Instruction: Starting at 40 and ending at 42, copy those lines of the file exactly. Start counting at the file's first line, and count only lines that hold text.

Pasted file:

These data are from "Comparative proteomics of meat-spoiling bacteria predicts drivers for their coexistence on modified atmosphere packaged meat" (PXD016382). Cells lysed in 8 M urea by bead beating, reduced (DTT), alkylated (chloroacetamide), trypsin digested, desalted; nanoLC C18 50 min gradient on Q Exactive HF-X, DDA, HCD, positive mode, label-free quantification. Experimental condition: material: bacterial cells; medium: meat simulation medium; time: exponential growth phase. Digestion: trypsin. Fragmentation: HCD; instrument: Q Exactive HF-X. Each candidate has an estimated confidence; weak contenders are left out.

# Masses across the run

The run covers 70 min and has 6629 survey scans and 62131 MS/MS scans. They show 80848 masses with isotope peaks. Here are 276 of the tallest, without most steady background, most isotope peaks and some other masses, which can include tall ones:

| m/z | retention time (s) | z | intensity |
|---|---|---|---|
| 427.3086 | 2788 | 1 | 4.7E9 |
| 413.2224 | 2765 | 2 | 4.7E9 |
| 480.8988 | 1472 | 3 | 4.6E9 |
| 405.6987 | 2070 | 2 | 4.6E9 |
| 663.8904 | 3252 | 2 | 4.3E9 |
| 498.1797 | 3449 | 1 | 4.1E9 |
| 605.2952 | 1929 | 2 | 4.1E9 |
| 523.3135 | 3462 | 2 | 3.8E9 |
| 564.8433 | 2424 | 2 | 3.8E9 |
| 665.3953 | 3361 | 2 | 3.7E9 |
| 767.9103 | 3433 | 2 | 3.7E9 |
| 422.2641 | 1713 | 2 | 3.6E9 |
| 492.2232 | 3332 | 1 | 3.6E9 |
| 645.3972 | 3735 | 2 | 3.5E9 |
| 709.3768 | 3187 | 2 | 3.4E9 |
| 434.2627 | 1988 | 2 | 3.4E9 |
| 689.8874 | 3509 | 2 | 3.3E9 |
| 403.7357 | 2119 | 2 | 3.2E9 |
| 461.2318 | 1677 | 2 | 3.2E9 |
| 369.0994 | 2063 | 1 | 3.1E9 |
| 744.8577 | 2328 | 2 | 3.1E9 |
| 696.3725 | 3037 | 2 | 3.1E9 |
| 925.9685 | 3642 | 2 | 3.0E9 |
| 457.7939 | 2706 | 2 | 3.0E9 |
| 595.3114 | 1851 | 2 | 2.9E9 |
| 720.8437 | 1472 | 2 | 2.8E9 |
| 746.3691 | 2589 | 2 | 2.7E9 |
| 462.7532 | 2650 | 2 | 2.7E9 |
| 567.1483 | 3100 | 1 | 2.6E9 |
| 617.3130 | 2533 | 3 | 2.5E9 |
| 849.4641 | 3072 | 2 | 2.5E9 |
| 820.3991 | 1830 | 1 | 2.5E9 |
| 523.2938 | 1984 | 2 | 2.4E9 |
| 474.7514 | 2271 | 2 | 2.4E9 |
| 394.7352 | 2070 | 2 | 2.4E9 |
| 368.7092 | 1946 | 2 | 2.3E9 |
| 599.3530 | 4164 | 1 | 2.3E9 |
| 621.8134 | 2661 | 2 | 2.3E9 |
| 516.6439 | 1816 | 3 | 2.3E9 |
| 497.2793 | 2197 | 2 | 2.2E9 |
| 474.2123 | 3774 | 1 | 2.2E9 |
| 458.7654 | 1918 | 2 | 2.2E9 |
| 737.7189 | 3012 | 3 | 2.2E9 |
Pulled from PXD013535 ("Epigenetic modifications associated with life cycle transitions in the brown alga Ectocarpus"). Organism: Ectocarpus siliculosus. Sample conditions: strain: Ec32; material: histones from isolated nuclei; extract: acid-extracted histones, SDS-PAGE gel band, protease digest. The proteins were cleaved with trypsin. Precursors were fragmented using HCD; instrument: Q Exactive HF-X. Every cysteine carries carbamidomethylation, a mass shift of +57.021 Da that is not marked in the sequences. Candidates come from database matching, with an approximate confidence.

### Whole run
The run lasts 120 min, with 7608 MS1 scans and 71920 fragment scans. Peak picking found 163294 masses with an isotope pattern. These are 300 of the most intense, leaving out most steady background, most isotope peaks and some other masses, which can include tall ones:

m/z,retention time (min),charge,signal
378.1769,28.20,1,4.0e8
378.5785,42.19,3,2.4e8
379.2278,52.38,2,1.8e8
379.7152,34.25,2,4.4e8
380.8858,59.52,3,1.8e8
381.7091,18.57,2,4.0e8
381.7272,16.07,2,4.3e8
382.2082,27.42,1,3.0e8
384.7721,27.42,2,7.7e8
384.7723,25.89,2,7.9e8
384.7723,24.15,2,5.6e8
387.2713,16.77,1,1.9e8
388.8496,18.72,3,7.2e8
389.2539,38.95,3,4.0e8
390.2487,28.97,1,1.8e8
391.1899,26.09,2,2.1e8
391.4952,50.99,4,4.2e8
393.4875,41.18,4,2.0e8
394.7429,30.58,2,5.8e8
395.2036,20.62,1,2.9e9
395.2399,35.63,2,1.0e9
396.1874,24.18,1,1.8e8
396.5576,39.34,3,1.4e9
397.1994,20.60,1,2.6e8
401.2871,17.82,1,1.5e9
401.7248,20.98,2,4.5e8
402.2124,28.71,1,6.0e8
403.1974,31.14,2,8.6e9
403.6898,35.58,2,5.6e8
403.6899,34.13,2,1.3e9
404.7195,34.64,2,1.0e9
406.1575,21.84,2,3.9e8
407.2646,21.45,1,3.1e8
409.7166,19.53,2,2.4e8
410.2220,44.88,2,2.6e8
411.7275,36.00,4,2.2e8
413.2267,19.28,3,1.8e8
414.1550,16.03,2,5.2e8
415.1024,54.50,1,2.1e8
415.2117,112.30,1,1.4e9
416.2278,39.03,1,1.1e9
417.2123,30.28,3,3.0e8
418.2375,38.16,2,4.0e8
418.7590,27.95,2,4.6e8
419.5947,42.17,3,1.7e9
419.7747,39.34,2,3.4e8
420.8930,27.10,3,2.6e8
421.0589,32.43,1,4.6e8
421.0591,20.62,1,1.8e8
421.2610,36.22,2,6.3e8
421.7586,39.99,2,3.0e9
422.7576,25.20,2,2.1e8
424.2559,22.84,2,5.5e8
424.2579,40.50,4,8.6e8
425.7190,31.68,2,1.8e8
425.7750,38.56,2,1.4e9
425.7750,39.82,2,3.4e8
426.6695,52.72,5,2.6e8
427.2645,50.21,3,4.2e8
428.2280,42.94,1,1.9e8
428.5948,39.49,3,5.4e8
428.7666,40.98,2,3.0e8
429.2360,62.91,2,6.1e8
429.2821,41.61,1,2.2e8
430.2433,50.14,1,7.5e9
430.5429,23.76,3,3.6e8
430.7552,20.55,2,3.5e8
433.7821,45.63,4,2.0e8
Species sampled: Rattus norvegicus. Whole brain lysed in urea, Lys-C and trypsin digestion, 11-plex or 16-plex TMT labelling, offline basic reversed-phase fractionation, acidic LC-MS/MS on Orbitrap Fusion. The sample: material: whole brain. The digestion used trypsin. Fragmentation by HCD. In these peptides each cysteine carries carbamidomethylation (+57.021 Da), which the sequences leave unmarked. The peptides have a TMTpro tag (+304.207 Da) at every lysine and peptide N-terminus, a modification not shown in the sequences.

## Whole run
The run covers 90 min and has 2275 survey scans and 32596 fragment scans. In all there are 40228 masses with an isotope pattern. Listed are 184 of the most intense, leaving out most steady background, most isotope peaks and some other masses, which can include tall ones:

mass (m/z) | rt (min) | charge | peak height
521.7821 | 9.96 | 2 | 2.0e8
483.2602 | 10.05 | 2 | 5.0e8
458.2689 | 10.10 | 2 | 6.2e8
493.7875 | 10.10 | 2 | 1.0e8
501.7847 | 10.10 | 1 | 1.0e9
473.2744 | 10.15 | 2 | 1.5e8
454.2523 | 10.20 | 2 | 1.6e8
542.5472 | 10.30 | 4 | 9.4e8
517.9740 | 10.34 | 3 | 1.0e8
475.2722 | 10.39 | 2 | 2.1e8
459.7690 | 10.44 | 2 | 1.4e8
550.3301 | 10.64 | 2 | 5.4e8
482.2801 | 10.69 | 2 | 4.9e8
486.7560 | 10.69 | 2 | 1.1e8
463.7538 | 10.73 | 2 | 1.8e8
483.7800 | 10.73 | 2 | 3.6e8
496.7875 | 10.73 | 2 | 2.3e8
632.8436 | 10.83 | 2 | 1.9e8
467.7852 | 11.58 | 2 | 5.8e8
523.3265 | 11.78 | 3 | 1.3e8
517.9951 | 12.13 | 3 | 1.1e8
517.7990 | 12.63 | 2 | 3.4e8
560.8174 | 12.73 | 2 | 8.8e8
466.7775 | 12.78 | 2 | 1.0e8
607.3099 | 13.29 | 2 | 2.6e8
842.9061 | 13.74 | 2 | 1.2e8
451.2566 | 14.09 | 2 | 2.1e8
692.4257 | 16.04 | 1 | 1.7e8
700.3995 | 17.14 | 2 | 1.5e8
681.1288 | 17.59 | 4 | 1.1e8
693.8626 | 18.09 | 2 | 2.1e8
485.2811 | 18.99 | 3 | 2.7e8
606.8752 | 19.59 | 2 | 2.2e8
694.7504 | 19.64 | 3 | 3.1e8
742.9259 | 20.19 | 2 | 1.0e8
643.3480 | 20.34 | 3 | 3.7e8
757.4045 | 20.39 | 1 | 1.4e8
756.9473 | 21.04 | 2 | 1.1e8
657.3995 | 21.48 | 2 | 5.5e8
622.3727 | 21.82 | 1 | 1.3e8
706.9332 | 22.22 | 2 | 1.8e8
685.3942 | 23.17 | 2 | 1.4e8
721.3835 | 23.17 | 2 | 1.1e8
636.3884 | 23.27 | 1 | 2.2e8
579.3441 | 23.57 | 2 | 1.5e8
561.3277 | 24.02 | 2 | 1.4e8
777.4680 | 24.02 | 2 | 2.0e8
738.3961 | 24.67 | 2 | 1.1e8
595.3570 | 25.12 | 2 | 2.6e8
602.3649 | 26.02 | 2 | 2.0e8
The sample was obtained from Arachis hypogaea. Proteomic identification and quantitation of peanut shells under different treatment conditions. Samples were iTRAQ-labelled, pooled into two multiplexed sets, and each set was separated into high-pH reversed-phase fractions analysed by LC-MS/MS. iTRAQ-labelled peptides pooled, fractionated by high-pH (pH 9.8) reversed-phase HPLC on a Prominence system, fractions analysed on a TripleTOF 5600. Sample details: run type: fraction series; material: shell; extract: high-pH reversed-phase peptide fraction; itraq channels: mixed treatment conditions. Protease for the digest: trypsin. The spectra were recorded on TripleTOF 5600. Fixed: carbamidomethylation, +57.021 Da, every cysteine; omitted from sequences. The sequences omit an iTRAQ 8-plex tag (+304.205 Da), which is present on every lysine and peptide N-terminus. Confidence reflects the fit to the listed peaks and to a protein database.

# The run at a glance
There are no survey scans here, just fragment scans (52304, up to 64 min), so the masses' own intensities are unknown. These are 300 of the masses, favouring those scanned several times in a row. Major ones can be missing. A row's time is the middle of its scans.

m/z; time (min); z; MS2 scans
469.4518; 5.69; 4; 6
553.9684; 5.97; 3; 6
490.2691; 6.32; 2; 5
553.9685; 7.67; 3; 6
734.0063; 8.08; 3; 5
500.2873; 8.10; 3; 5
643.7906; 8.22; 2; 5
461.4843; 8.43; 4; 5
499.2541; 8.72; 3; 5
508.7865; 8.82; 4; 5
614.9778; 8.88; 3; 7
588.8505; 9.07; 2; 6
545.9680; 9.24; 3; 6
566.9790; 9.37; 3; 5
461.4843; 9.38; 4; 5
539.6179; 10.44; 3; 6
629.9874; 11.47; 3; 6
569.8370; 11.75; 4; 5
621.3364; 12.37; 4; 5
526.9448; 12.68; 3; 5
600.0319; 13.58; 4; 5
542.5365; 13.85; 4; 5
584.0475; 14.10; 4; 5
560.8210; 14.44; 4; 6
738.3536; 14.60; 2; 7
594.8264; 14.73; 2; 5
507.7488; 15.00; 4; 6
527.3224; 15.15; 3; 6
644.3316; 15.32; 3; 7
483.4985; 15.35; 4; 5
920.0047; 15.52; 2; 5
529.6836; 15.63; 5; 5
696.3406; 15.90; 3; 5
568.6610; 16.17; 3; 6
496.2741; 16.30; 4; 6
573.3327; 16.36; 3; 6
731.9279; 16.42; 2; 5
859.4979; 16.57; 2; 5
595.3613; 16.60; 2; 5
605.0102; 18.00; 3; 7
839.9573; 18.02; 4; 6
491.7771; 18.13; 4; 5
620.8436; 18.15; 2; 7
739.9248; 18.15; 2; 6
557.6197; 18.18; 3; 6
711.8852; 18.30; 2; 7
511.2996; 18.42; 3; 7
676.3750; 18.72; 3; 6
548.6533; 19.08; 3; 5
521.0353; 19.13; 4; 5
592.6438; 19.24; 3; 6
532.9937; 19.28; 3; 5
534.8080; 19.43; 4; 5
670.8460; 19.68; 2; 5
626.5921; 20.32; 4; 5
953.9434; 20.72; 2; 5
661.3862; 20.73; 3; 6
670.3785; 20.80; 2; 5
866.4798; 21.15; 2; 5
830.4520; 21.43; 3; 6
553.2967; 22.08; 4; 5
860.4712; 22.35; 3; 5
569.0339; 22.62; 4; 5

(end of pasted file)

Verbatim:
| 394.7352 | 2070 | 2 | 2.4E9 |
| 368.7092 | 1946 | 2 | 2.3E9 |
| 599.3530 | 4164 | 1 | 2.3E9 |